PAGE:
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  • Writer's pictureJonna Meidal

Go Big or Go Home

Go big or go home. That’s usually my motto. If you want to travel, you might as well find the hardest to reach place, or go somewhere for 5 weeks instead of 5 days. If you want to write a book, write a bestseller or don't write one at all.

(There are cracks in this logic if you can’t see them.)

I fasted social media for 58 days this spring. This was a “go big or go home” moment for me. I said I’d do it for 40 and then just kept on going.

To be clear, I’m not holier than thou. I just really loved the space left in my brain once Instagram wasn't in it!

So I was afraid to return.

While praying about it recently, I felt like God said, Why is it all or nothing with you, Jonna? Whatever happened to ‘small’?

This made me take pause. (And not a short pause, because that wouldn’t be significant enough. 😉)

I sat there in my office pondering this question as my coffee grow cold...

Why DO I think bigger is better?

The truth is, I know this isn’t true. Super sized fries don’t give you a slimmer waistline, and SUVs don’t save on gas. There is always a cost to going big. But is there a cost to starting small?

Not really.

When you take small steps of faith in any venture, it allows your heart, mind, and body time to adjust.

Take pregnancy for example: 280 days makes a full-sized baby. That’s 280 days of stretching and expanding. Can you imagine what it would be like if we grew tiny humans in 24 hours?! 🤯

Life's miracles and dreams happen in miniscule amounts. They take patience and time to develop because anything worth doing is worth doing consistently.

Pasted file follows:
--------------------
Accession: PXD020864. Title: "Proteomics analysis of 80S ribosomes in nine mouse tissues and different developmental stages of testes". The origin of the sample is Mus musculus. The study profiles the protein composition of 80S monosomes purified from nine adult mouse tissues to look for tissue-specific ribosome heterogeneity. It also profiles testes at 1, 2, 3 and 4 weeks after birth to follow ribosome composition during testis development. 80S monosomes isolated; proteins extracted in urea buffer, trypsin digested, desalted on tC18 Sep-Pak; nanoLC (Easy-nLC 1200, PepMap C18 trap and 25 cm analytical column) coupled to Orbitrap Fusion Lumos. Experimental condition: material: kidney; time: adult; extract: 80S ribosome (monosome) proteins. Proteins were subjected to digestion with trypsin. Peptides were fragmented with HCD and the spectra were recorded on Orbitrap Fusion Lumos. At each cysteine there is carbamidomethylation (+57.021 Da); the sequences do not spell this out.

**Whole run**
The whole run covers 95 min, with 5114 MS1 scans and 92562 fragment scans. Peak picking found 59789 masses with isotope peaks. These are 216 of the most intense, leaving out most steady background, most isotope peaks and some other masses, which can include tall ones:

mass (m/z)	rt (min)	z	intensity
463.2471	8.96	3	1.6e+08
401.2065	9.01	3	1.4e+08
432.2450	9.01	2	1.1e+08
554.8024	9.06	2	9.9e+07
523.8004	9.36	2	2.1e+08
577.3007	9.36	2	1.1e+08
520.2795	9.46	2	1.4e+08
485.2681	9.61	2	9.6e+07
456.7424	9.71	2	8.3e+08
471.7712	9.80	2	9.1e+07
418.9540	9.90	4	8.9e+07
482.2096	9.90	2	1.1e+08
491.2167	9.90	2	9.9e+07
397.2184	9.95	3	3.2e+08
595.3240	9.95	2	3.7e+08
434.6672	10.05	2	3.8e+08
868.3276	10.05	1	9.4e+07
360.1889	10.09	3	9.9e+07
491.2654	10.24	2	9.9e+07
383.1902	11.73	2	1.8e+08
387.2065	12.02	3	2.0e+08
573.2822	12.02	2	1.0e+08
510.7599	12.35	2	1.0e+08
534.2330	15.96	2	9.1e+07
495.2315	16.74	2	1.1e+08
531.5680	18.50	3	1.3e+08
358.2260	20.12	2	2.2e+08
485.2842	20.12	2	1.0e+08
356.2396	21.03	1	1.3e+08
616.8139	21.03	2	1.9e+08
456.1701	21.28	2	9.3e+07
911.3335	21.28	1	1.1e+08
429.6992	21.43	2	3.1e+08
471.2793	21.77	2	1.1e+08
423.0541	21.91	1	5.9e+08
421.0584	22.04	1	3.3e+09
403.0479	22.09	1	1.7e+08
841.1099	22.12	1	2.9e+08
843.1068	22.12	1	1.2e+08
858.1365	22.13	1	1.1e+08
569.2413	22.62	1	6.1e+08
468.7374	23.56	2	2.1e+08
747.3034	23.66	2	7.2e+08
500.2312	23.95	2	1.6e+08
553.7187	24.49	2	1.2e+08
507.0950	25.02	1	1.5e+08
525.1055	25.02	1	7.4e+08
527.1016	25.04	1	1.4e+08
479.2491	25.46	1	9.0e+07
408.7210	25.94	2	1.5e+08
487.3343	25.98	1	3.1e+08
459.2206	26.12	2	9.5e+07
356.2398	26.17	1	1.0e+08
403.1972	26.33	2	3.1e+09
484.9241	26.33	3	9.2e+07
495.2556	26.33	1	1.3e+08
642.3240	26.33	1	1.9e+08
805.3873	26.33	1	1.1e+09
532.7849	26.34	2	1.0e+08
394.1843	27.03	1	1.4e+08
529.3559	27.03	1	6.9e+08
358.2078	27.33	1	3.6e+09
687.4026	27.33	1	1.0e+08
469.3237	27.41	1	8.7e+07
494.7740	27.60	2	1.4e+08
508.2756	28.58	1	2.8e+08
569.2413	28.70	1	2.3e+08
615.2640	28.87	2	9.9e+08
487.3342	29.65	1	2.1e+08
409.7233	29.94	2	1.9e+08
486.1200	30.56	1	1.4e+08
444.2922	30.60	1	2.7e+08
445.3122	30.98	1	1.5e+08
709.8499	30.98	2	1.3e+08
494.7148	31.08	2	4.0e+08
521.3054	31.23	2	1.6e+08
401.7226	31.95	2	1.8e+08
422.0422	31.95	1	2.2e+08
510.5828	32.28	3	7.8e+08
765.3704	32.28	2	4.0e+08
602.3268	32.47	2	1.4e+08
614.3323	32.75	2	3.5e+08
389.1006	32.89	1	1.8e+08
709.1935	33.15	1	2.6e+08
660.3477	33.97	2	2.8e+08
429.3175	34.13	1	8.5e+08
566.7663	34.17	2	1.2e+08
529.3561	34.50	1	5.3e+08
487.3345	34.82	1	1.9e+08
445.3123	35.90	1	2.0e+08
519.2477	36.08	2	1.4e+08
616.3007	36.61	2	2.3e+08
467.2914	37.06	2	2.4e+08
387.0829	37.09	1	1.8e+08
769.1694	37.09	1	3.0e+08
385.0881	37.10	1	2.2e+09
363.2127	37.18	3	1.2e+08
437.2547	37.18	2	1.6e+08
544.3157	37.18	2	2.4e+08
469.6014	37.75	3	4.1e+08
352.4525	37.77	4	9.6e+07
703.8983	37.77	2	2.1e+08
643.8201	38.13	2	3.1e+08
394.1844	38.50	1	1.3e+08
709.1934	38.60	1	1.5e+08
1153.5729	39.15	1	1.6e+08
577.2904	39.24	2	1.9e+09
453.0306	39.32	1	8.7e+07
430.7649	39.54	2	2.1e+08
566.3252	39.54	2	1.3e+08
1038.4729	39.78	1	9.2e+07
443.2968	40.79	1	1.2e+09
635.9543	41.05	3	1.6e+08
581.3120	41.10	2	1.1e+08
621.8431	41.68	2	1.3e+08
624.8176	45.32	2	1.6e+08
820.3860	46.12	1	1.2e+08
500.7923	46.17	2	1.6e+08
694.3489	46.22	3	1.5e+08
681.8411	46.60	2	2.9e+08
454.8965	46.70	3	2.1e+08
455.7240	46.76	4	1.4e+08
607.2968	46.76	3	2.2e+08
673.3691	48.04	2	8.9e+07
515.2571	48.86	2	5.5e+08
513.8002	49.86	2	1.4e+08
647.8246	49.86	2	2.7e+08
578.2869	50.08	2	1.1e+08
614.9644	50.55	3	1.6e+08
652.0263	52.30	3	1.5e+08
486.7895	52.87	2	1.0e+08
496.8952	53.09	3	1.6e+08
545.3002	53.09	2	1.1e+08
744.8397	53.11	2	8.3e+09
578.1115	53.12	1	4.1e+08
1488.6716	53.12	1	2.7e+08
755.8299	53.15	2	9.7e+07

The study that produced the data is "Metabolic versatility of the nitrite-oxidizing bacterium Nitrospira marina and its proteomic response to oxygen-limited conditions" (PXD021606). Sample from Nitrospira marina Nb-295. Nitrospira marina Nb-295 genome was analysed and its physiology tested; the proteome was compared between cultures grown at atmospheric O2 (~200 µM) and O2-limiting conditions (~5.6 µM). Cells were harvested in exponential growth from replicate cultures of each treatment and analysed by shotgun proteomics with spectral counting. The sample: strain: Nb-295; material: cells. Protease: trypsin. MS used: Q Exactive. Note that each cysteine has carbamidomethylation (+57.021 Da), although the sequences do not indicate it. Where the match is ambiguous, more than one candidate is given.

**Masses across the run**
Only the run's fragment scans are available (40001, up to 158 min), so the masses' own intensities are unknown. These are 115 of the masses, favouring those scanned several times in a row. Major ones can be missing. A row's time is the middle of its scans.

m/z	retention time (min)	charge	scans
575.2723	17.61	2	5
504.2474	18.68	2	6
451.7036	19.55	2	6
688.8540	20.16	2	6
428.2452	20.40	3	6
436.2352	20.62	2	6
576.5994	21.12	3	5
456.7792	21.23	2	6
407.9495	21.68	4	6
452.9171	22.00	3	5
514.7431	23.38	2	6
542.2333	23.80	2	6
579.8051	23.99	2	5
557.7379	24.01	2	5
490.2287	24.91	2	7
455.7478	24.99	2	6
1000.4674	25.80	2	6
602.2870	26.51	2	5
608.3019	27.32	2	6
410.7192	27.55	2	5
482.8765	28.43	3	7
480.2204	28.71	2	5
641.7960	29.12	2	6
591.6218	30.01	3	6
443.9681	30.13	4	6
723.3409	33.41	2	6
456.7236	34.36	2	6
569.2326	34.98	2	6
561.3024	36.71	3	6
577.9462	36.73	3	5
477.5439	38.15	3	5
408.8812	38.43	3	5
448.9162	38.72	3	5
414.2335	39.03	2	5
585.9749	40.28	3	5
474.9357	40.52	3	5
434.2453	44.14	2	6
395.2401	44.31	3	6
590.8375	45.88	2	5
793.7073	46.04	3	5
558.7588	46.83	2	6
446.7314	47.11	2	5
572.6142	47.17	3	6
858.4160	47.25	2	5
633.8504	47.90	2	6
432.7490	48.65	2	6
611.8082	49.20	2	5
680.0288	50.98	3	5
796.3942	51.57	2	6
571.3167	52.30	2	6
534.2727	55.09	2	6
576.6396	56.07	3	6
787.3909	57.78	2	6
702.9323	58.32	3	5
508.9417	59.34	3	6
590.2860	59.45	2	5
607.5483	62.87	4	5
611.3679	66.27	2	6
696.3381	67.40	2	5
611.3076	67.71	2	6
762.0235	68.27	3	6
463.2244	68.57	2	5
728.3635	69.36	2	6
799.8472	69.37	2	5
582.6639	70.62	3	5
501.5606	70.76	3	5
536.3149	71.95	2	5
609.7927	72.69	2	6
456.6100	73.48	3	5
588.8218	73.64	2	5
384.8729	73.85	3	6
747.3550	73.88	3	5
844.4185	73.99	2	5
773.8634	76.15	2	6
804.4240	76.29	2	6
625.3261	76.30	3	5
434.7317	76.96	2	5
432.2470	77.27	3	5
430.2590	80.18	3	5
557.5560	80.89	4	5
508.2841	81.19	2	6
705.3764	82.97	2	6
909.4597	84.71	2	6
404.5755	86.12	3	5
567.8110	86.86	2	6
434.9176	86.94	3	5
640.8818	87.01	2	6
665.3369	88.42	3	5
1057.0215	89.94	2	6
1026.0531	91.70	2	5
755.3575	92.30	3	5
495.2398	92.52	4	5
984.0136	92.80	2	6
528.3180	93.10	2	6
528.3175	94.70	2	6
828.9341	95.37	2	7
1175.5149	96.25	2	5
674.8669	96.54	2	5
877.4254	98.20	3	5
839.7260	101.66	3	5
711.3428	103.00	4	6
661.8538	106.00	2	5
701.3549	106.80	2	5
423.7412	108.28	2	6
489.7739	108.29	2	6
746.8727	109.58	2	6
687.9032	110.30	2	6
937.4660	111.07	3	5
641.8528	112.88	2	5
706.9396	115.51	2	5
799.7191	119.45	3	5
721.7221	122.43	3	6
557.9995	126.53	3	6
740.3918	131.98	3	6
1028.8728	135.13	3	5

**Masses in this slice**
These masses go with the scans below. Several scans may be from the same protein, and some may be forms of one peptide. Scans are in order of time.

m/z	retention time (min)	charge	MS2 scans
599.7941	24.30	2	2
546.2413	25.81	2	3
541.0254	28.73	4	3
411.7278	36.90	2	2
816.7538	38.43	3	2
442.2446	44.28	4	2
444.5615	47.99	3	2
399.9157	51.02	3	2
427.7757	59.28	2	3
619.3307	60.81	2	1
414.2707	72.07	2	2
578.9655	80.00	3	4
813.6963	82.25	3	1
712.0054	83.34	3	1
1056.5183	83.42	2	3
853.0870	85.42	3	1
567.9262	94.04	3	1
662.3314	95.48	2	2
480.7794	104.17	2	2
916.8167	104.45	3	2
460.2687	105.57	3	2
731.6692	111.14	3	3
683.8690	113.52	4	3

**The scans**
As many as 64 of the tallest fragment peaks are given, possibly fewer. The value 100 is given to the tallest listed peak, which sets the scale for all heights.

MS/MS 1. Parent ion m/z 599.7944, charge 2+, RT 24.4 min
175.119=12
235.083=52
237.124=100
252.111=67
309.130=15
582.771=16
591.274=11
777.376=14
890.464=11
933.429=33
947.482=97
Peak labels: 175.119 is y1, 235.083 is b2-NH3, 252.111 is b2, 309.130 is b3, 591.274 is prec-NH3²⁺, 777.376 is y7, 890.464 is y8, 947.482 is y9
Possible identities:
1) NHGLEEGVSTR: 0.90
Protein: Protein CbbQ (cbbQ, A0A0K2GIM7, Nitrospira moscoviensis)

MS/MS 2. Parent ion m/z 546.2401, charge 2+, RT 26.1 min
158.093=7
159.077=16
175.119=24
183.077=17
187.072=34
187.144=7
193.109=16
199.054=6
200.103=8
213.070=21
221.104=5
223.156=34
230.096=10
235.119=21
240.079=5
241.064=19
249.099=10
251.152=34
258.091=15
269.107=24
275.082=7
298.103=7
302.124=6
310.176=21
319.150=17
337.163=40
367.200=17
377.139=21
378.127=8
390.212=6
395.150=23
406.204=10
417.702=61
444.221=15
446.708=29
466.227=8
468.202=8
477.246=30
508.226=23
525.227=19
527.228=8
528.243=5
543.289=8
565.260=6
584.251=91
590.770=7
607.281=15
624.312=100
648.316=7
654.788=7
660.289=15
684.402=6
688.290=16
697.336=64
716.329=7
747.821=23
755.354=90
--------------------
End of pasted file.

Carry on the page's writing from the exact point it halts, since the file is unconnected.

"Going big", on the other hand, causes people to overlook important details, skip steps, or miss God’s voice completely. Imagine if Zerubbabel had gotten frustrated with the small task of brick-laying and stopped building the temple completely?

“Do not despise small beginnings, for the Lord rejoices to see the work begin, to see the plumb line in Zerubbabel’s hand” (Zecheriah 4:10).

A plumb line, in case you didn't know (because I didn't either), is a tool that carpenters use to determine the vertical axis before they start building. Without one, a building won't be as level or secure.

Metaphorically speaking, a plumb line is God’s Spirit. Without it, anything we build will be off balance or insecure:

“It is not by force nor by strength, but by my spirit [that things are accomplished] … Nothing, not even a mighty mountain, will stand in Zerubbabel’s way” (Zecheriah 4:6-7).

Large tasks don’t overwhelm God, but he knows they frighten us. This is why he implores us to: A) rely on his Spirit, and B) start small.

I read another interesting point about the building of this temple recently: Many of the older Jews during this time felt upset that this temple wouldn’t be as big and glorious as the one built during King Solomon’s reign. But my Bible's commentary said this in response:

“Bigger and more beautiful is not always better…God rejoices in what is right, not necessarily in what is big. Be faithful in the small opportunities. Begin where you are and do what you can, and leave the results to God” (New Living Translation, p. 1374).

So for me, I'm going to start small (or at least try to). I don’t need to re-enter social media with a bang, or be on it each and every day in order to make an impact. I can also write my book for the simple sake of doing it. NOT because it's going to one day turn into a motion picture.

The same is true for you – If you want to lose 10 pounds, find a new job, or train your baby to sleep through the night, start small. Anything worth doing is worth doing consistently. Begin where God has you and lay each stone in front of you faithfully and diligently. That way, when the grand masterpiece is revealed and completed, you can say it was done "not by force nor by strength", but with a holy plumb line.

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